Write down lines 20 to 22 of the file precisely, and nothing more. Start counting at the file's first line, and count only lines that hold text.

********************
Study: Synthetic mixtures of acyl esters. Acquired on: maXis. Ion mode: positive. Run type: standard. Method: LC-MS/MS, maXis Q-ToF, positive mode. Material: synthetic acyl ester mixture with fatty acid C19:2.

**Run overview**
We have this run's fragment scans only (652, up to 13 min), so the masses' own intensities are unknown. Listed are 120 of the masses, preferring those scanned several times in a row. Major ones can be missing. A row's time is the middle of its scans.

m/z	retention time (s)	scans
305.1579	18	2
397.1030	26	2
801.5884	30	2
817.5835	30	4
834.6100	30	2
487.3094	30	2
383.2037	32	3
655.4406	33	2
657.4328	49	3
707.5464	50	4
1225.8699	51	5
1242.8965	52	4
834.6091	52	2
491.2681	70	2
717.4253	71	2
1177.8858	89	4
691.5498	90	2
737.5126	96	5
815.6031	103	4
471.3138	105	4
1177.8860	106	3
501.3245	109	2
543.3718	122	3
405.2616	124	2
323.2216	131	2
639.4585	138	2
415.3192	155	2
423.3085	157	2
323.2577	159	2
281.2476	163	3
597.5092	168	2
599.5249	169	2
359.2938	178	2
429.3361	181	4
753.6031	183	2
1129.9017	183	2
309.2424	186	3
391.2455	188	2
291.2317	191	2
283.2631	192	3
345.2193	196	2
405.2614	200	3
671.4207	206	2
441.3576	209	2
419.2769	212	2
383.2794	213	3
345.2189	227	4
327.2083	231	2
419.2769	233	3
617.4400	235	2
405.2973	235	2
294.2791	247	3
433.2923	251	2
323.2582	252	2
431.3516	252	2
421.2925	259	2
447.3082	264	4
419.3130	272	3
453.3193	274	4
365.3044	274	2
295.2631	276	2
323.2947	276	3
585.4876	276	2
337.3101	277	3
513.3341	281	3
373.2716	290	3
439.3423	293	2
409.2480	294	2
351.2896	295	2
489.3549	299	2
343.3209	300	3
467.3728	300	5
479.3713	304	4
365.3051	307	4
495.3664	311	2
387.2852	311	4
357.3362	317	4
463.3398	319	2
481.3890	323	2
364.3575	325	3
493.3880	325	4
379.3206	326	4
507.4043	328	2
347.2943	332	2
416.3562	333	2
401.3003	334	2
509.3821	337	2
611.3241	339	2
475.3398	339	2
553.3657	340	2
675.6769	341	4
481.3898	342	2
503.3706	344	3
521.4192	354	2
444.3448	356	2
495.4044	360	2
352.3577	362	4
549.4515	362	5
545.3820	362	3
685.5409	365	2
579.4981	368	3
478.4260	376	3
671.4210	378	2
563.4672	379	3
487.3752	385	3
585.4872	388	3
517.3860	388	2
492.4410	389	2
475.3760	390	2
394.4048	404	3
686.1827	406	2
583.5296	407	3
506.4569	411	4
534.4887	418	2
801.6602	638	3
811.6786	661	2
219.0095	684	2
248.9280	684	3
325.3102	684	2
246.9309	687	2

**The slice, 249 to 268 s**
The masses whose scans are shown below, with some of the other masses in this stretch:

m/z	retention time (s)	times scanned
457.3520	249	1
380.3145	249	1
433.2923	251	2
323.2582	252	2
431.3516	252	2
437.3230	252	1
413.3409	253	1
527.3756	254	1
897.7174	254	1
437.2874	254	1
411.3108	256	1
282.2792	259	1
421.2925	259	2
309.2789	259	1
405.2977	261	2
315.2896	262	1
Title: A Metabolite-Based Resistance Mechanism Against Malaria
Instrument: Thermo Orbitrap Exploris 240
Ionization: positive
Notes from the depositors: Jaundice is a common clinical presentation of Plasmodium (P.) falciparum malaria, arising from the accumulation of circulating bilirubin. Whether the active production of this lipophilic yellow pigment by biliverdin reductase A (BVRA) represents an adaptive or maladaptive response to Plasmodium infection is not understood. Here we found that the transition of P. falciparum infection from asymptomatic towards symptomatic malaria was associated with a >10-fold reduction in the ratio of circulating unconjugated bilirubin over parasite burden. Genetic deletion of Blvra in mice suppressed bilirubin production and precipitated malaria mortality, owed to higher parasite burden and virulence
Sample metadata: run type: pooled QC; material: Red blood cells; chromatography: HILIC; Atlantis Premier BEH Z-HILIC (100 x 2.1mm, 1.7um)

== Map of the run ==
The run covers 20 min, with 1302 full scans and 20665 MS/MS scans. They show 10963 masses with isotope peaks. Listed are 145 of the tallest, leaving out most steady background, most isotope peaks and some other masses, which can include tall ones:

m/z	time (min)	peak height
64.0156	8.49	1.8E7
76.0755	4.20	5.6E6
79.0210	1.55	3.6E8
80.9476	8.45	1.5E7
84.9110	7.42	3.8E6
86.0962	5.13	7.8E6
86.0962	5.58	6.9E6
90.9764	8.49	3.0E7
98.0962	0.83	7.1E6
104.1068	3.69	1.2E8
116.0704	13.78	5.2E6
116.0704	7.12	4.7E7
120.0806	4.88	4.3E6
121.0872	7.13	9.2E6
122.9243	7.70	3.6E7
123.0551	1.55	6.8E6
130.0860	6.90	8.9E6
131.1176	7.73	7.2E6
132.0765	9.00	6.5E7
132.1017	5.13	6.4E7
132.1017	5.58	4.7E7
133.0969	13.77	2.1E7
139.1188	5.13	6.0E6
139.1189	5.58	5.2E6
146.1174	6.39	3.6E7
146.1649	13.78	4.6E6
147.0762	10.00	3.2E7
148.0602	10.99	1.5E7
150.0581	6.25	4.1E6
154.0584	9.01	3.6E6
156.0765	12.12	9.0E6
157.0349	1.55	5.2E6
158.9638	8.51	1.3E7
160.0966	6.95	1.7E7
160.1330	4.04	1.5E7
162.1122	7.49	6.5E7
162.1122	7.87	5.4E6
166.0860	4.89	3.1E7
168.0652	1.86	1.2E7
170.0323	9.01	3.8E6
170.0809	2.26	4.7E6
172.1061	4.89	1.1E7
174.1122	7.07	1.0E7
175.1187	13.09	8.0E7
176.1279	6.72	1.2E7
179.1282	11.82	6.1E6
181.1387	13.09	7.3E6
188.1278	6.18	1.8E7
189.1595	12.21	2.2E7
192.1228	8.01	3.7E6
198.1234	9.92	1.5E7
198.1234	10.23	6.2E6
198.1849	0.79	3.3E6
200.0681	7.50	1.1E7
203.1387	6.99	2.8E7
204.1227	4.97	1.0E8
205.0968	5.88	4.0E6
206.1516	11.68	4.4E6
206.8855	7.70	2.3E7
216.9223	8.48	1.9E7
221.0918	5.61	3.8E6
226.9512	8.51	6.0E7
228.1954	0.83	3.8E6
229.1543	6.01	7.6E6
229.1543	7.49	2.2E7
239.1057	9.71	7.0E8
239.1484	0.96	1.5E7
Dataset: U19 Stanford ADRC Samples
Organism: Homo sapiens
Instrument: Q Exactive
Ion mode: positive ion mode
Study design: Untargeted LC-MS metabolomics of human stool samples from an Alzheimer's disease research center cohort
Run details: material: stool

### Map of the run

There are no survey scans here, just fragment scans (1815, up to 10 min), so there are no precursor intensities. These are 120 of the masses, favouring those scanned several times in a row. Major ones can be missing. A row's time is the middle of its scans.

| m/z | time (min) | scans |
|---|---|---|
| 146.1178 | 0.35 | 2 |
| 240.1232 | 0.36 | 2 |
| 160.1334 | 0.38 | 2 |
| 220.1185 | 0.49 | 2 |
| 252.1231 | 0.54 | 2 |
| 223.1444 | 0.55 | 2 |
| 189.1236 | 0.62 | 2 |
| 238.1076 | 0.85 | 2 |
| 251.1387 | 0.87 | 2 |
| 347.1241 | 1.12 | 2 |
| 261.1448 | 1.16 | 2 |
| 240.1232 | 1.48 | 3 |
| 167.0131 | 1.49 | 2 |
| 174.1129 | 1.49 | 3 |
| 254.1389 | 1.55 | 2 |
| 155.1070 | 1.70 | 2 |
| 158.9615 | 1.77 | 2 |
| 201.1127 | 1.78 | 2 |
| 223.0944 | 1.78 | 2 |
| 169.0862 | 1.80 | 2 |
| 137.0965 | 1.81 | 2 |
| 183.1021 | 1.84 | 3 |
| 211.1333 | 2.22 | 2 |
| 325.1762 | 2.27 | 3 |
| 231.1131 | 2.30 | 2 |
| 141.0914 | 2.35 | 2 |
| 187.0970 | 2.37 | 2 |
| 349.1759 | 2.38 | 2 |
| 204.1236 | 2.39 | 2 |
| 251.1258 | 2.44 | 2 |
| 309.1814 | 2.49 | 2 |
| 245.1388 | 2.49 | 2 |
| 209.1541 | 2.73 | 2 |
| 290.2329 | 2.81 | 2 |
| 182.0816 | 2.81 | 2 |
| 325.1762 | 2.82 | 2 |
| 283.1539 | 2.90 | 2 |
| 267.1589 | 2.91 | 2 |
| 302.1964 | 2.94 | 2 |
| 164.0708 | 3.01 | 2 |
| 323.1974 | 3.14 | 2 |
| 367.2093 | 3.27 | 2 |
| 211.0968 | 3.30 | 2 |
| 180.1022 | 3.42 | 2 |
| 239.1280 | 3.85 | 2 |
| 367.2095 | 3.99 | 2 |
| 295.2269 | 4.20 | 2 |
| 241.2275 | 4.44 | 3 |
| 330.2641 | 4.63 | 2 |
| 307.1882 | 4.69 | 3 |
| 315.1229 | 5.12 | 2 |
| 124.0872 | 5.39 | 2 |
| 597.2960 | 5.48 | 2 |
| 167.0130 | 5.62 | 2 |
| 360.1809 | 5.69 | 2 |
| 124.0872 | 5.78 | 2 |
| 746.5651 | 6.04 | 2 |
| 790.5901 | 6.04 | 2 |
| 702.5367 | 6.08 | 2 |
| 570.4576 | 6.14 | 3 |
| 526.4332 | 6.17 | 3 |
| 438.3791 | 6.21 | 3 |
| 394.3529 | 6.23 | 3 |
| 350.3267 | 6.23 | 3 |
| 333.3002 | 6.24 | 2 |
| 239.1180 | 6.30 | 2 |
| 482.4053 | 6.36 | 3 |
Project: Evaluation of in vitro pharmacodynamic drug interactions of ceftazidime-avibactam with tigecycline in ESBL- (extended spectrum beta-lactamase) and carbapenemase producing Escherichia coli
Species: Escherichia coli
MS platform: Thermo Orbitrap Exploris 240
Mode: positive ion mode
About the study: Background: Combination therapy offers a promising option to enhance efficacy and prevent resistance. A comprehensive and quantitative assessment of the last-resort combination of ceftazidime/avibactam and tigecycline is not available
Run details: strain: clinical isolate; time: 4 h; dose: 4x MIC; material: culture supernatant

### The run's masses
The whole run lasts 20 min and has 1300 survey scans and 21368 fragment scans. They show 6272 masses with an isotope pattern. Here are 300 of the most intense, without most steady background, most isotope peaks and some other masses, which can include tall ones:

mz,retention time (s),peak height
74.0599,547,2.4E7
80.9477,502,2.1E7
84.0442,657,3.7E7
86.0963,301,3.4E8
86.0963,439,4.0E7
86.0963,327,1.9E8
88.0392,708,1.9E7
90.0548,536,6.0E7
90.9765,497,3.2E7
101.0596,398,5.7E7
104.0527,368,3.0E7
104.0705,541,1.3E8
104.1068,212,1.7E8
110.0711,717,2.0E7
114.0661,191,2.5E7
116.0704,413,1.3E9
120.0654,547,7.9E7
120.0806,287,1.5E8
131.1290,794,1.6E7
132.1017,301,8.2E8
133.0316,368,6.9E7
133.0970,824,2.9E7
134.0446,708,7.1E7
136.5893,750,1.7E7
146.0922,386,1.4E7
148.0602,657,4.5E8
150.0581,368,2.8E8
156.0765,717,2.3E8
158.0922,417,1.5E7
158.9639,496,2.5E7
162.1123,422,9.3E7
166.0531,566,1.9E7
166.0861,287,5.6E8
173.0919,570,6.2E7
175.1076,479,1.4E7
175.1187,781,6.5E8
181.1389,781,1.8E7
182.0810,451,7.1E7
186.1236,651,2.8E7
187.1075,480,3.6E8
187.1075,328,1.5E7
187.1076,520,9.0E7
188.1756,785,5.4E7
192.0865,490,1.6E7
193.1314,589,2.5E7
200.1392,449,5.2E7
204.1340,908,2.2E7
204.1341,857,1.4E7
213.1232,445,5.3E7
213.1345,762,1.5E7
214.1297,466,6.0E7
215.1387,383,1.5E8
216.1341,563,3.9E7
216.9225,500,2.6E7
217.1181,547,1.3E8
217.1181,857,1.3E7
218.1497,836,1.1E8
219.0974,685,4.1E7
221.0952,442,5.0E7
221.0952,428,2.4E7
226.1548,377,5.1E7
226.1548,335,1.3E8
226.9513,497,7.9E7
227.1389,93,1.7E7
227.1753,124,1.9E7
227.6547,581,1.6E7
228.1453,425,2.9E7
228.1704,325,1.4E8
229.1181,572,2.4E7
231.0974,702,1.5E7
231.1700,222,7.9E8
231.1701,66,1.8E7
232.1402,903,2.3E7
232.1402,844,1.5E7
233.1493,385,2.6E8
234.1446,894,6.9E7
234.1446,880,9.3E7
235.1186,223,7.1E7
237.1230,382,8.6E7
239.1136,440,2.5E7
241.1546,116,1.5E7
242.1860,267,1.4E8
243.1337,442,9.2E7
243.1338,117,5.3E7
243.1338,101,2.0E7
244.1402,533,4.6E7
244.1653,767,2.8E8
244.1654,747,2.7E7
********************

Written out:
1177.8858	89	4
691.5498	90	2
737.5126	96	5